Bureau Won’t Appeal Borders & Borders RESPA Decision

May 22, 2018

The Bureau of Consumer Financial Protection (Bureau) has decided not to appeal a 2017 decision by a federal judge who ruled that Kentucky-based law firm Borders & Borders did not violate the Real Estate and Settlement Procedures Act (RESPA).

While the Bureau decided not to appeal the decision, Acting Director Mick Mulvaney cautioned the industry against presuming he agrees with everything in the district court’s opinion.

“In fact, I do not,” Mulvaney said. “My decision was based on several factors, not all of which were related to my evaluation of the district court’s opinion. I want you to know that the Bureau will continue to enforce section 8 of RESPA when it encounters unlawful conduct that undermines the fair and transparent functioning of the market for real estate settlement services or disadvantages businesses operating lawfully.”

Speaking during ALTA’s Advocacy Summit in Washington, D.C., Mulvaney told attendees they have the right to know what the law is “before we come after you.”

“We are working hard to make sure we tell you what the law is before enforcing it,” he added. “Regulation by enforcement is gone. We will continue to enforce the law—including RESPA—in a way that is more evenhanded instead of pushing the envelope.”

In past public statements, Mulvaney had indicated that the Bureau’s reading of RESPA in the PHH case was regulation by enforcement that he was looking to end. Mulvaney did not state, however, that the case against Borders & Borders was regulation by enforcement or depended on a novel interpretation of RESPA.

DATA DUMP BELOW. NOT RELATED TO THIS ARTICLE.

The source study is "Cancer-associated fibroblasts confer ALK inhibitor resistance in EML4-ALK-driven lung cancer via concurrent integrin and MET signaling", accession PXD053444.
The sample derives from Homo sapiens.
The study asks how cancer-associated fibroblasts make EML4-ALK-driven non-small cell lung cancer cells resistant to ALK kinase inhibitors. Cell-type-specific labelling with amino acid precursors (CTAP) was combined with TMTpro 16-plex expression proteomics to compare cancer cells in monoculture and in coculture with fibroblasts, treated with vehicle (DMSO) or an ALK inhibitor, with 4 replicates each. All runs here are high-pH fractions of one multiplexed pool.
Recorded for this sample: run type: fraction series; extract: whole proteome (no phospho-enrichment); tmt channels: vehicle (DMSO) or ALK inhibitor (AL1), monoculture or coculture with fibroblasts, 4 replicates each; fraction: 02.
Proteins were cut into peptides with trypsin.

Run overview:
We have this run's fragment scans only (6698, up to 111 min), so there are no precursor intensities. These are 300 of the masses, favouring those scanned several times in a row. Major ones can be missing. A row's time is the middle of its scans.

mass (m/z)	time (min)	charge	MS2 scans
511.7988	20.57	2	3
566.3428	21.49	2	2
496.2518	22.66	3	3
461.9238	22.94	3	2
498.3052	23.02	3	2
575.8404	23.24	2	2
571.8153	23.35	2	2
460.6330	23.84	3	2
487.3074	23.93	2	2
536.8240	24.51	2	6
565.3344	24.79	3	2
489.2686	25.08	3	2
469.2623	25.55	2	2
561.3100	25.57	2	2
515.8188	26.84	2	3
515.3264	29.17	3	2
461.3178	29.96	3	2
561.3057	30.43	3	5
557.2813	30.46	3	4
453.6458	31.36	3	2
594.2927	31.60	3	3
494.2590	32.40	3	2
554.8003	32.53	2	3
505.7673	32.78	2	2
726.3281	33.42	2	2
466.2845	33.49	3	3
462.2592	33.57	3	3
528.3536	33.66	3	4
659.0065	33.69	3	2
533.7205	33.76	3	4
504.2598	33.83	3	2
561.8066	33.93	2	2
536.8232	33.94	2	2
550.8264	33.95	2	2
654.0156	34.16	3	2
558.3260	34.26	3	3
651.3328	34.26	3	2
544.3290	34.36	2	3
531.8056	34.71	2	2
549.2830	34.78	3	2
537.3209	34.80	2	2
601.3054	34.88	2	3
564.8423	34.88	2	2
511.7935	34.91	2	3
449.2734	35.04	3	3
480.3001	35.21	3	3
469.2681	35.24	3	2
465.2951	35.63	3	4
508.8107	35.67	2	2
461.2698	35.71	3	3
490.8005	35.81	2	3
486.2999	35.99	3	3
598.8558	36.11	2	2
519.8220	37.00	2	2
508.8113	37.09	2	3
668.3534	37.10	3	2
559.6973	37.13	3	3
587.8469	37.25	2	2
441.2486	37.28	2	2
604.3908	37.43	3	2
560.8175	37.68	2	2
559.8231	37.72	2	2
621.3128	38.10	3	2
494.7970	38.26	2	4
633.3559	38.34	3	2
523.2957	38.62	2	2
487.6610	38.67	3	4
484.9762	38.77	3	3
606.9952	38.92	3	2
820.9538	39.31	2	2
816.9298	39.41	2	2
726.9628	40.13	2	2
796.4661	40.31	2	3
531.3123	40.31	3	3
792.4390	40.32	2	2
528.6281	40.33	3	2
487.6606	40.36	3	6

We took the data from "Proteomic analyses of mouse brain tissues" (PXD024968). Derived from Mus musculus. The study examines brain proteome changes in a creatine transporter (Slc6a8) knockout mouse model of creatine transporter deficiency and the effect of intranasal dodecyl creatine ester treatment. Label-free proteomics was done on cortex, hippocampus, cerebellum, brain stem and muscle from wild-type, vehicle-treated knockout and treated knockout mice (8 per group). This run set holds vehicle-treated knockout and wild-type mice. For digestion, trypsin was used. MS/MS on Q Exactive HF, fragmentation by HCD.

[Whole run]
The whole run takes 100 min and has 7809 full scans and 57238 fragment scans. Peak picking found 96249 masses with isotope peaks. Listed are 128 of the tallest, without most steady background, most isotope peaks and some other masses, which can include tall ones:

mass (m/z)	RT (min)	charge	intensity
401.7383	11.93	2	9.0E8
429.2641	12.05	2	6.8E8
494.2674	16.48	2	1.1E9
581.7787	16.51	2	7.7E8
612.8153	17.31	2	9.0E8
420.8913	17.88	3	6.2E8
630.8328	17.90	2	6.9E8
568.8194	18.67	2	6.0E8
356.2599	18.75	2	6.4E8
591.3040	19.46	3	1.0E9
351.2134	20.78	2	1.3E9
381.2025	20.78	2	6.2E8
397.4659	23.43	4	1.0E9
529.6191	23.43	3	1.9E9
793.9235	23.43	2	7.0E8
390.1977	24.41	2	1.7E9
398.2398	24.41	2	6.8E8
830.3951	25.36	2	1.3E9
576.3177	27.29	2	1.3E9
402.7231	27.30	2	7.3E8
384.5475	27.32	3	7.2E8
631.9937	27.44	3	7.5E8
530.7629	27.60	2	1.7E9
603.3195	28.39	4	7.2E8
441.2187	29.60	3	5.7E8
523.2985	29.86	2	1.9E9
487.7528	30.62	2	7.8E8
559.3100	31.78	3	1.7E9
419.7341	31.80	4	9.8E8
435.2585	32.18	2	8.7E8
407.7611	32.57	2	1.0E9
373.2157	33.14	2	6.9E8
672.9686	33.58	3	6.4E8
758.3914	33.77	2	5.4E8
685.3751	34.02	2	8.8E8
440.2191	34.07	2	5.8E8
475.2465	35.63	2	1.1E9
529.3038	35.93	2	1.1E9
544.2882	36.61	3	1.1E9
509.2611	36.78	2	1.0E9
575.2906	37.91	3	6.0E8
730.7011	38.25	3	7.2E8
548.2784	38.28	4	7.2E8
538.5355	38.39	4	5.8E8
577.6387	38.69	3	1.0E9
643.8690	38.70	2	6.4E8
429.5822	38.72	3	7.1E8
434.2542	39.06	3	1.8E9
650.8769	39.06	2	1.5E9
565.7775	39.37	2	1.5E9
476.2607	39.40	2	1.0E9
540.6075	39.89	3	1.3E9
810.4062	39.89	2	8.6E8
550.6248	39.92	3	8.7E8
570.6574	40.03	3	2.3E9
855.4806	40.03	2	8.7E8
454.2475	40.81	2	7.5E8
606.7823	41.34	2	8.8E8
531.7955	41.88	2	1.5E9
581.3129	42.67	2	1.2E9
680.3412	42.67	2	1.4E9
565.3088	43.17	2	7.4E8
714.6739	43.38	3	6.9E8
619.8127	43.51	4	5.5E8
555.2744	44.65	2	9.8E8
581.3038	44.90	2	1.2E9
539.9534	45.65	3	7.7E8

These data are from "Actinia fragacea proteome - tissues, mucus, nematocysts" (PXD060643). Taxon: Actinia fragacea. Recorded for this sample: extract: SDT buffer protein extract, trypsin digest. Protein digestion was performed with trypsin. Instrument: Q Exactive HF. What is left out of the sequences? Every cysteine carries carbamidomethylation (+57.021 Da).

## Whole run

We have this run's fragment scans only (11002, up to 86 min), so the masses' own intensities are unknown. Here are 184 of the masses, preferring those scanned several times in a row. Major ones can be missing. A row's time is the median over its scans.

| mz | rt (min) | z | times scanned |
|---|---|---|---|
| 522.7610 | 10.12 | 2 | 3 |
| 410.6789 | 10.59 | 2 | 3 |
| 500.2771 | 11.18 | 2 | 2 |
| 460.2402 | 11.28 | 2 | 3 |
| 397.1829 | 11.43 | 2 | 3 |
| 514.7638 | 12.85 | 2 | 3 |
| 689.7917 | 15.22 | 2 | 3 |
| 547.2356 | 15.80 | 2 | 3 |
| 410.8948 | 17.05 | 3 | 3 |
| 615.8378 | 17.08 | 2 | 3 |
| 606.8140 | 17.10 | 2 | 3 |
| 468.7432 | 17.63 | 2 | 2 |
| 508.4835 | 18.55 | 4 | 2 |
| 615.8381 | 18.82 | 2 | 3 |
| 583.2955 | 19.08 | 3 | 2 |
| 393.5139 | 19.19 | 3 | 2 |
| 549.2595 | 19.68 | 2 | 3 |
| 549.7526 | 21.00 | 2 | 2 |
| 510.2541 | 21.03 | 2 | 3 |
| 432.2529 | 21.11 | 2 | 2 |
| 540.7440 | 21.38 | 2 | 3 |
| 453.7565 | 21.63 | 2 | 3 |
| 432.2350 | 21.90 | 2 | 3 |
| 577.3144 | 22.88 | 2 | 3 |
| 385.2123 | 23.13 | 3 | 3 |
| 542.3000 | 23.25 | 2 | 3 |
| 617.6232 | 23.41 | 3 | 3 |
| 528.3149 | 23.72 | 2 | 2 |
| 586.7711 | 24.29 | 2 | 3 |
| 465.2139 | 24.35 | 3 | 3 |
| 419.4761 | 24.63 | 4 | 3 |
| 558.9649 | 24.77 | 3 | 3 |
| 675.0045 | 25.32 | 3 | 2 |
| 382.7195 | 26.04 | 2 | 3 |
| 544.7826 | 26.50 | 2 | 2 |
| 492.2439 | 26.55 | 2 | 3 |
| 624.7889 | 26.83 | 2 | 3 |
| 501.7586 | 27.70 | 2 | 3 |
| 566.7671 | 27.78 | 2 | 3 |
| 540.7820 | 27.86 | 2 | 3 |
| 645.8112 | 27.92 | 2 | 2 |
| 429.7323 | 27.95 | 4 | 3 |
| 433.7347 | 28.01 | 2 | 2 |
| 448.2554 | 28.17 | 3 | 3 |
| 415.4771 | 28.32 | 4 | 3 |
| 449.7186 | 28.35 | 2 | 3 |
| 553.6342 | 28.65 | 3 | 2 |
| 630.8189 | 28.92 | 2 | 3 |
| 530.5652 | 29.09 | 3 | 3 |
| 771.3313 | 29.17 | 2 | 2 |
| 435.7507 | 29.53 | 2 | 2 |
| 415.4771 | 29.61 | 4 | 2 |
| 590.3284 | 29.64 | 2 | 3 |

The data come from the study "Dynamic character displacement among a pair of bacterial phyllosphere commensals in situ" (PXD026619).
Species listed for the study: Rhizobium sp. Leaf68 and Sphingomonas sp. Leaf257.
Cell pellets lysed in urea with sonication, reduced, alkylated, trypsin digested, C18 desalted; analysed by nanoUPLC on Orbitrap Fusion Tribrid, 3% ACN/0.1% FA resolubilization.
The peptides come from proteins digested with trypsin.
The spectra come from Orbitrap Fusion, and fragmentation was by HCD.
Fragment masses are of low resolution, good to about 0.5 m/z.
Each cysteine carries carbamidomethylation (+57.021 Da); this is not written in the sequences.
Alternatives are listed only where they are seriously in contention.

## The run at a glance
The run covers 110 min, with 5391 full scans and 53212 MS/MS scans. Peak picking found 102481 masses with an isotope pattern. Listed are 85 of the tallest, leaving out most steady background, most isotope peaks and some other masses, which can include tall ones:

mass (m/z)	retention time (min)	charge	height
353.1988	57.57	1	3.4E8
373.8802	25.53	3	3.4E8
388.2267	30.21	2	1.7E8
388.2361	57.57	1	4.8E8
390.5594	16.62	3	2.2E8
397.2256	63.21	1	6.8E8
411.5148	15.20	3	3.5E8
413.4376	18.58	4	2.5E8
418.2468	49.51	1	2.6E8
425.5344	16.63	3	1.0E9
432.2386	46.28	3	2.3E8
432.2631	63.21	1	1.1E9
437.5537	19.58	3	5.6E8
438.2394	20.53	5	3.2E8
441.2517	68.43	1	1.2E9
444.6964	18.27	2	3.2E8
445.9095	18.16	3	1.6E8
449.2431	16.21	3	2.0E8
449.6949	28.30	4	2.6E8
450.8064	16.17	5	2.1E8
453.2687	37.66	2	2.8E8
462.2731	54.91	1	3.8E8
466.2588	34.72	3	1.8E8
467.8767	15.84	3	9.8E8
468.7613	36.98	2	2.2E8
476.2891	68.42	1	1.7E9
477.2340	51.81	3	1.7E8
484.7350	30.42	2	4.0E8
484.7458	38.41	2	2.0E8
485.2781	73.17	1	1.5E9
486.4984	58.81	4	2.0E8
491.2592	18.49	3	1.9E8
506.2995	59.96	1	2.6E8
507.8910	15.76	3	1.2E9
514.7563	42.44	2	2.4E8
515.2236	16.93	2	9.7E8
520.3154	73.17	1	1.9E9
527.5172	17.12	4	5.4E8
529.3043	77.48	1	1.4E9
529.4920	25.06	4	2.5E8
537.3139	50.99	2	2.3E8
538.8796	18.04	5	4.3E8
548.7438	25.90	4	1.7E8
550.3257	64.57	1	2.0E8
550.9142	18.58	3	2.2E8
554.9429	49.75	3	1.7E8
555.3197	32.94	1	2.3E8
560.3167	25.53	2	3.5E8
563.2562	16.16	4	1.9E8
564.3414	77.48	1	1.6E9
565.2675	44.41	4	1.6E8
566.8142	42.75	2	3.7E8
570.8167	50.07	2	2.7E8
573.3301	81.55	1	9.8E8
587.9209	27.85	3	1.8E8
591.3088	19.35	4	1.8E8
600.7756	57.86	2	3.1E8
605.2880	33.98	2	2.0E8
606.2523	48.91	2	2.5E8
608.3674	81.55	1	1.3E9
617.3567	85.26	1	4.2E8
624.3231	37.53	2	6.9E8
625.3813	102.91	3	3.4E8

U.S. District Judge Charles Simpson of the Western District of Kentucky ruled last year that Borders & Borders qualified for RESPA’s safe harbor provision, which shelters “affiliated business arrangements” if they are disclosed to the consumer being referred to the partner company.

In October 2013, the Bureau filed a lawsuit accusing Borders & Borders of illegally paying kickbacks for real estate settlement referrals through a network of shell companies. The Bureau alleged Borders & Borders operated nine joint ventures with the owners and managers of local real estate and mortgage broker companies. The Bureau said the law firm used the joint ownership to disguise illegal kickbacks as legitimate profit sharing. The complaint alleged that when a local real estate or mortgage broker company with a pre-existing arrangement referred a homebuyer to Borders & Borders for closing or other settlement services, the law firm would arrange for the title insurance to be issued by the corresponding joint venture. The profits from the joint venture then would be split between the joint venture’s owners: the Borders principals and the referring real estate or mortgage broker.

According to the Bureau, the nine joint ventures were not bona fide entities and did not have their own office space, email addresses or phone numbers, and all nine companies shared a single independent contractor who was also an employee of Borders & Borders. The Bureau alleged each company only issued title insurance policies for homebuyers who had been referred by Borders & Borders and did no advertising to attract other business. The companies performed no substantive title work, all of which was instead performed by Borders & Borders staff.

Simpson, however, said Borders & Borders “gave its customers timely disclosures when it referred title insurance work to the Title LLCs.”

Contact ALTA at 202-296-3671 or communications@alta.org.